million. Broker: William B. May Real Estate (Jane Forman); Douglas Elliman

(Virginia Livingston).

40 Leroy Street

Four-story town house.

Asking: $1.5 million. Selling: $1.4 million.

Time on the market: two weeks.

RENOVATING AROUND LEONARD BERNSTEIN’S STEINWAY. Late last summer,

broker Leslie Mason was hired to sell the Leroy Street town house of

Village antiques dealer James Ray, who died last spring. Around the same

time, professional partygiver Andy King learned that the rent on his Prince

Street penthouse–a 2,000-square-foot former architect’s office

that he had renovated into a state-of-the-art party locale–was going

to nearly triple. He, too, sought Ms. Mason’s real estate expertise.

She took him to a 13,000-square-foot town house on Waverly Place, and Mr.

King had visions of building several discrete units for himself and his

friends with a lobby-style chef’s kitchen and concierge desk. But the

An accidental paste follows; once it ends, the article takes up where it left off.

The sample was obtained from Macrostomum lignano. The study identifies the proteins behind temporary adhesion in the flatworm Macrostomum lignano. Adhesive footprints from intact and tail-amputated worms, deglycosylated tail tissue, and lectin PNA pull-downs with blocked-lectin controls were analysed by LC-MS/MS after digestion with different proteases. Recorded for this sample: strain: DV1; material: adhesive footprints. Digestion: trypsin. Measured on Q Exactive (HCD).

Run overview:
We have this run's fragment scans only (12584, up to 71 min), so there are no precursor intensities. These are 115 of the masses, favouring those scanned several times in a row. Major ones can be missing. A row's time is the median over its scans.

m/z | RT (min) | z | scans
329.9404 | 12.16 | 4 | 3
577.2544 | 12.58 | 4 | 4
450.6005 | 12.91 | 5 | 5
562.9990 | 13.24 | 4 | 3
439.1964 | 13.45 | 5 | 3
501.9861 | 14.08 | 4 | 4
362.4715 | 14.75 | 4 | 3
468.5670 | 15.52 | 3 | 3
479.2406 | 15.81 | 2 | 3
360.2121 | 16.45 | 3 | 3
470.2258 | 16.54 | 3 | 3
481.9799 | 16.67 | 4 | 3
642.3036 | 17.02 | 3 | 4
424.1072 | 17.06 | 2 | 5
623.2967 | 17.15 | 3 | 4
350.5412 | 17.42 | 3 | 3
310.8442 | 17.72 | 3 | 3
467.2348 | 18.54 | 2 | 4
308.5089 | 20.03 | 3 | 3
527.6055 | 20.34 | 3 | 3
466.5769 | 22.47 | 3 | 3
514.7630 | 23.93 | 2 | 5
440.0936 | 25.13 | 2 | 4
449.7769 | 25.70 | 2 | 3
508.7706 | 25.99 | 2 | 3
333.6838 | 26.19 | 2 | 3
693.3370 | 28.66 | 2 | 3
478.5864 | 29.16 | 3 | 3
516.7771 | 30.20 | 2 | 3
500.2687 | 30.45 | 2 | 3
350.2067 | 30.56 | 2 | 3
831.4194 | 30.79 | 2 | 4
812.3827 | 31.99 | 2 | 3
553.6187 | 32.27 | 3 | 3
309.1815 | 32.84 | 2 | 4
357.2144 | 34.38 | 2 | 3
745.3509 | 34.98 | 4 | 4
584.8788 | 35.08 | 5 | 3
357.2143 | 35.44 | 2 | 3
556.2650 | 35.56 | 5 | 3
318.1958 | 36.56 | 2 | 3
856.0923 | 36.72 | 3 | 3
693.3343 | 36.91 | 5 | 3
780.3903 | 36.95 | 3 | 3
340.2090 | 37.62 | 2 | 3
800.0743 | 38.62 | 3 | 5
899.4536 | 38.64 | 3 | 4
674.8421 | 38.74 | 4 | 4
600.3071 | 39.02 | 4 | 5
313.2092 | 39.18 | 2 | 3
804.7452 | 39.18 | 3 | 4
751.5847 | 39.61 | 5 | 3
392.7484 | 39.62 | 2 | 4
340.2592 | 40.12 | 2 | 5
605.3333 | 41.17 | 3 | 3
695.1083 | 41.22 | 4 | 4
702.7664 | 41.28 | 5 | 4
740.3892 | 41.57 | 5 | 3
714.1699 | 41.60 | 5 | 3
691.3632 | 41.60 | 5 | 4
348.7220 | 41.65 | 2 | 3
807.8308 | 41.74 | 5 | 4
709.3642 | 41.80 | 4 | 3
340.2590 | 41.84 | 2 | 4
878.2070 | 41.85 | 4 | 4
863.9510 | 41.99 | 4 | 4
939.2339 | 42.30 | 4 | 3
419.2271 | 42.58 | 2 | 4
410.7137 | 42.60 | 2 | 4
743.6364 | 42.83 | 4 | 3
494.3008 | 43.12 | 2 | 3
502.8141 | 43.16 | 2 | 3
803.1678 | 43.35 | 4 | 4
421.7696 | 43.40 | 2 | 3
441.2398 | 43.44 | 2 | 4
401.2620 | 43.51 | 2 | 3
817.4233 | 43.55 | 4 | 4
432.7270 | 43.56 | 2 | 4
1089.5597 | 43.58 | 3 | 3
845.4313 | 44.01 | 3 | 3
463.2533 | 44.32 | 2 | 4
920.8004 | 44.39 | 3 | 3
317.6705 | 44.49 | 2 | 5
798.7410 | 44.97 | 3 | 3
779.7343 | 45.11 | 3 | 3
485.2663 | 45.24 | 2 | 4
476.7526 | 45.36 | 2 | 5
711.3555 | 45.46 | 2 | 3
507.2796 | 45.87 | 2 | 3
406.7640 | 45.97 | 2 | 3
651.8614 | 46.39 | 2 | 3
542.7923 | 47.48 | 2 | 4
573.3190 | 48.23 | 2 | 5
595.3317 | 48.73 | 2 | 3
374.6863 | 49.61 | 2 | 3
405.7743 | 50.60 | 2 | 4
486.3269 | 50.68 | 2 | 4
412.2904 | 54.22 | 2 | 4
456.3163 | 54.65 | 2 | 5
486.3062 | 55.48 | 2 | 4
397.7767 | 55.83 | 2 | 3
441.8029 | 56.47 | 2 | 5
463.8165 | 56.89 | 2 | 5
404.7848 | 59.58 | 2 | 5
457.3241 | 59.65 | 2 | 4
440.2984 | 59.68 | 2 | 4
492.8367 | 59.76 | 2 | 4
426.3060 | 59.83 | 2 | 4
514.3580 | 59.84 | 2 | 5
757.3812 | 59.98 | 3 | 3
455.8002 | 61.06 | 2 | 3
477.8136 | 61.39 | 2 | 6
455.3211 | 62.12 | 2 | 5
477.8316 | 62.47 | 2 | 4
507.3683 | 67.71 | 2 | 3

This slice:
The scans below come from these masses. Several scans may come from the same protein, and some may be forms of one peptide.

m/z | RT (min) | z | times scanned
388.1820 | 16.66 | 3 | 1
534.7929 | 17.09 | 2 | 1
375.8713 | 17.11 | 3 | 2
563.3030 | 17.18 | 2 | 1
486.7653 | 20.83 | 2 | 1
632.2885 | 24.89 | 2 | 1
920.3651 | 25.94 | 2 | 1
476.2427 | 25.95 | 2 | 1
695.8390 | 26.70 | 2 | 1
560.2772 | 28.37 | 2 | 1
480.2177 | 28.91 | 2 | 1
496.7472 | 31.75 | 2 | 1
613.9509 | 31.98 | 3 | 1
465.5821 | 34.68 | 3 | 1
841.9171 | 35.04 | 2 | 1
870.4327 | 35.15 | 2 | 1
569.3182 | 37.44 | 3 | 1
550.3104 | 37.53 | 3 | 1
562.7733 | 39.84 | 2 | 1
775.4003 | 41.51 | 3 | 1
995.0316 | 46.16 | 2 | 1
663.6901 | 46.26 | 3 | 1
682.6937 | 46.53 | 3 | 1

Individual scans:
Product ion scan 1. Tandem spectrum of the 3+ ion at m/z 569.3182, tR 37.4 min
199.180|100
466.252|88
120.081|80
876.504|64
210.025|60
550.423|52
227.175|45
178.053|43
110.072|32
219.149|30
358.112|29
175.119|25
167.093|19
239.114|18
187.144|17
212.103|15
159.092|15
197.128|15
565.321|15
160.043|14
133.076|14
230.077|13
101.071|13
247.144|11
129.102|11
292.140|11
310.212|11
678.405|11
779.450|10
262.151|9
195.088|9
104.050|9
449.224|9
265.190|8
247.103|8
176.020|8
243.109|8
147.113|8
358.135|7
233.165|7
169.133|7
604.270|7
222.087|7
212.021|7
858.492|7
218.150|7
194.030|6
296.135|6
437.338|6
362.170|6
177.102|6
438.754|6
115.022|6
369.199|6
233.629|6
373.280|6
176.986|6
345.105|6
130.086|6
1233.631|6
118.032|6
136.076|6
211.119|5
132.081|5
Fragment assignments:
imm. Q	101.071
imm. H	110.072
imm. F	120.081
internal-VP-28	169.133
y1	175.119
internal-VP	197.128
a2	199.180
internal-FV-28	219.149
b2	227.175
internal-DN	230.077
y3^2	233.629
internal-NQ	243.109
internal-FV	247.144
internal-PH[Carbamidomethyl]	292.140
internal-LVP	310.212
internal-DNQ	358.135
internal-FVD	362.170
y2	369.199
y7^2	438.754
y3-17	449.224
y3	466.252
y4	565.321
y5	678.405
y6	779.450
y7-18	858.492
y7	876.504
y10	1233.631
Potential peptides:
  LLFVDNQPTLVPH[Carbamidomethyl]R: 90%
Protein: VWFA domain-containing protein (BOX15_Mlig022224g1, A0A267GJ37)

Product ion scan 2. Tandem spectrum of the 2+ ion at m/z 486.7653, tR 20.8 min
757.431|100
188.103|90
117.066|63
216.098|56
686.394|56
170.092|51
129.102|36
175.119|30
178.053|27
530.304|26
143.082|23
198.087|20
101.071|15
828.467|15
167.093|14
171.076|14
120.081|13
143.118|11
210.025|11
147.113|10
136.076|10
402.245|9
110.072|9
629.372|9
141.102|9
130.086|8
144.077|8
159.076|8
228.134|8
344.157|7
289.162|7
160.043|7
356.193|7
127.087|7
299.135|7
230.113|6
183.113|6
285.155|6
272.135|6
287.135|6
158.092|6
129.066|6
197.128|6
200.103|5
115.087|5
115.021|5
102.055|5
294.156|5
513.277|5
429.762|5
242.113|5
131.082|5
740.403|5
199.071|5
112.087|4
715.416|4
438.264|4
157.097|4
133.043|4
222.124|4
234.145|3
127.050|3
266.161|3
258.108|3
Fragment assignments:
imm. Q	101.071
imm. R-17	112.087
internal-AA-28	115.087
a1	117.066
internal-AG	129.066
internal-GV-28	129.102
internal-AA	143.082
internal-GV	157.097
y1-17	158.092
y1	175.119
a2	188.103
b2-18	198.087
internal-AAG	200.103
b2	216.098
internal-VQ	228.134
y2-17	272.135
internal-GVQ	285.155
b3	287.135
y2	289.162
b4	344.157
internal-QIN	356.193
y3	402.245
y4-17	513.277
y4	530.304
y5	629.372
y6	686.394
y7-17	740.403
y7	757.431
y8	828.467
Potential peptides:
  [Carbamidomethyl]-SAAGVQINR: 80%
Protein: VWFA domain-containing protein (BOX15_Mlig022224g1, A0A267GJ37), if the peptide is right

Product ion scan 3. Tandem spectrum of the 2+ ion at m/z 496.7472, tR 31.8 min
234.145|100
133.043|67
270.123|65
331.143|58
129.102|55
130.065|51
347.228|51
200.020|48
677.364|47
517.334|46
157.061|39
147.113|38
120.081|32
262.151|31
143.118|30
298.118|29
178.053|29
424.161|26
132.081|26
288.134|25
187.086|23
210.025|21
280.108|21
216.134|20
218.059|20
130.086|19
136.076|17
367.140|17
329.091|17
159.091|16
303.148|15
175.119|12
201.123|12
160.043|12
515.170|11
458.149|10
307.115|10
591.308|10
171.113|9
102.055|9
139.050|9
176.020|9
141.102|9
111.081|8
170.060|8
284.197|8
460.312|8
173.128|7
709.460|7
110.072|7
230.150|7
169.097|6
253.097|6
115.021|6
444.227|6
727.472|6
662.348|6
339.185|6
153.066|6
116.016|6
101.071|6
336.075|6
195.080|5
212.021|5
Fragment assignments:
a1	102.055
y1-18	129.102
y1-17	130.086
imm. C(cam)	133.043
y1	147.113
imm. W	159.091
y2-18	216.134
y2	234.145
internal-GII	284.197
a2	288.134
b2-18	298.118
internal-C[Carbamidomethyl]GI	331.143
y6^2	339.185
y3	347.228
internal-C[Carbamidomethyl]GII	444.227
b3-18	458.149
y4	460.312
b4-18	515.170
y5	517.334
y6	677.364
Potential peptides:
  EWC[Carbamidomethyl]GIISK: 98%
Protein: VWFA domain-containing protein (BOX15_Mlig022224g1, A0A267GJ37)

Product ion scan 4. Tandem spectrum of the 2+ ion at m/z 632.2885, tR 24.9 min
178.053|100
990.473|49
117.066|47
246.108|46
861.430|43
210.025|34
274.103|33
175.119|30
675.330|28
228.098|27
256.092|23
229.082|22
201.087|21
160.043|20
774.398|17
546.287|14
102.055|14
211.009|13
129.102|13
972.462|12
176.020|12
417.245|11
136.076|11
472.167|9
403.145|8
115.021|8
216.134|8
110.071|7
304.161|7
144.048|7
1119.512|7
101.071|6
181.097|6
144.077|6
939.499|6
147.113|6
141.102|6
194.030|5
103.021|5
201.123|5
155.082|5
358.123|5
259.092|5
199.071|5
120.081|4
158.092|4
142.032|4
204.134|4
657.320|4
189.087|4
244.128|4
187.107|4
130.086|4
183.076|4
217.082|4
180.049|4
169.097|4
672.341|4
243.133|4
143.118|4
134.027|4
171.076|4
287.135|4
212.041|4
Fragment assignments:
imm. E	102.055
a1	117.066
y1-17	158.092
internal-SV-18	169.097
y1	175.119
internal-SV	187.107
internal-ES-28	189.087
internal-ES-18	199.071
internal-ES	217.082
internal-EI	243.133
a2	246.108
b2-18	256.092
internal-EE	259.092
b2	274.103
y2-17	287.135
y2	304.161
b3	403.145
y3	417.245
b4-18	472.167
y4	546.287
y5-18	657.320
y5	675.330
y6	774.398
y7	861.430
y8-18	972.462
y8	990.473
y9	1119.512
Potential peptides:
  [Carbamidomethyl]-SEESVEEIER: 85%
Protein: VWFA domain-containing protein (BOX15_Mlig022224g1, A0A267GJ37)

deal quickly became mired in legal questions–foremost among them, what

to do with the rent- controlled tenants living in those

as-yet-nondiscrete units–and eventually Mr. King threw his hands up in

despair. Next stop: the Ray house near Bedford Street, which was still

crammed with the dealer’s personal collection. “I have a huge

fascination for antiques,” said Mr. King, “so I was sort of like

a child in a candy store. Every crack and crevice, every part of the house,

was filled with these goodies. I just wanted to buy everything in the

place.” After placing an official $1.4 million bid in the house, Mr.

King placed some bids on the antiques, too. As he breaks ground on a gut

renovation of his new acquisition, he’s still holding out for a

Steinway piano that Leonard Bernstein is rumored to have composed upon.

Broker: Douglas Elliman (Leslie Mason).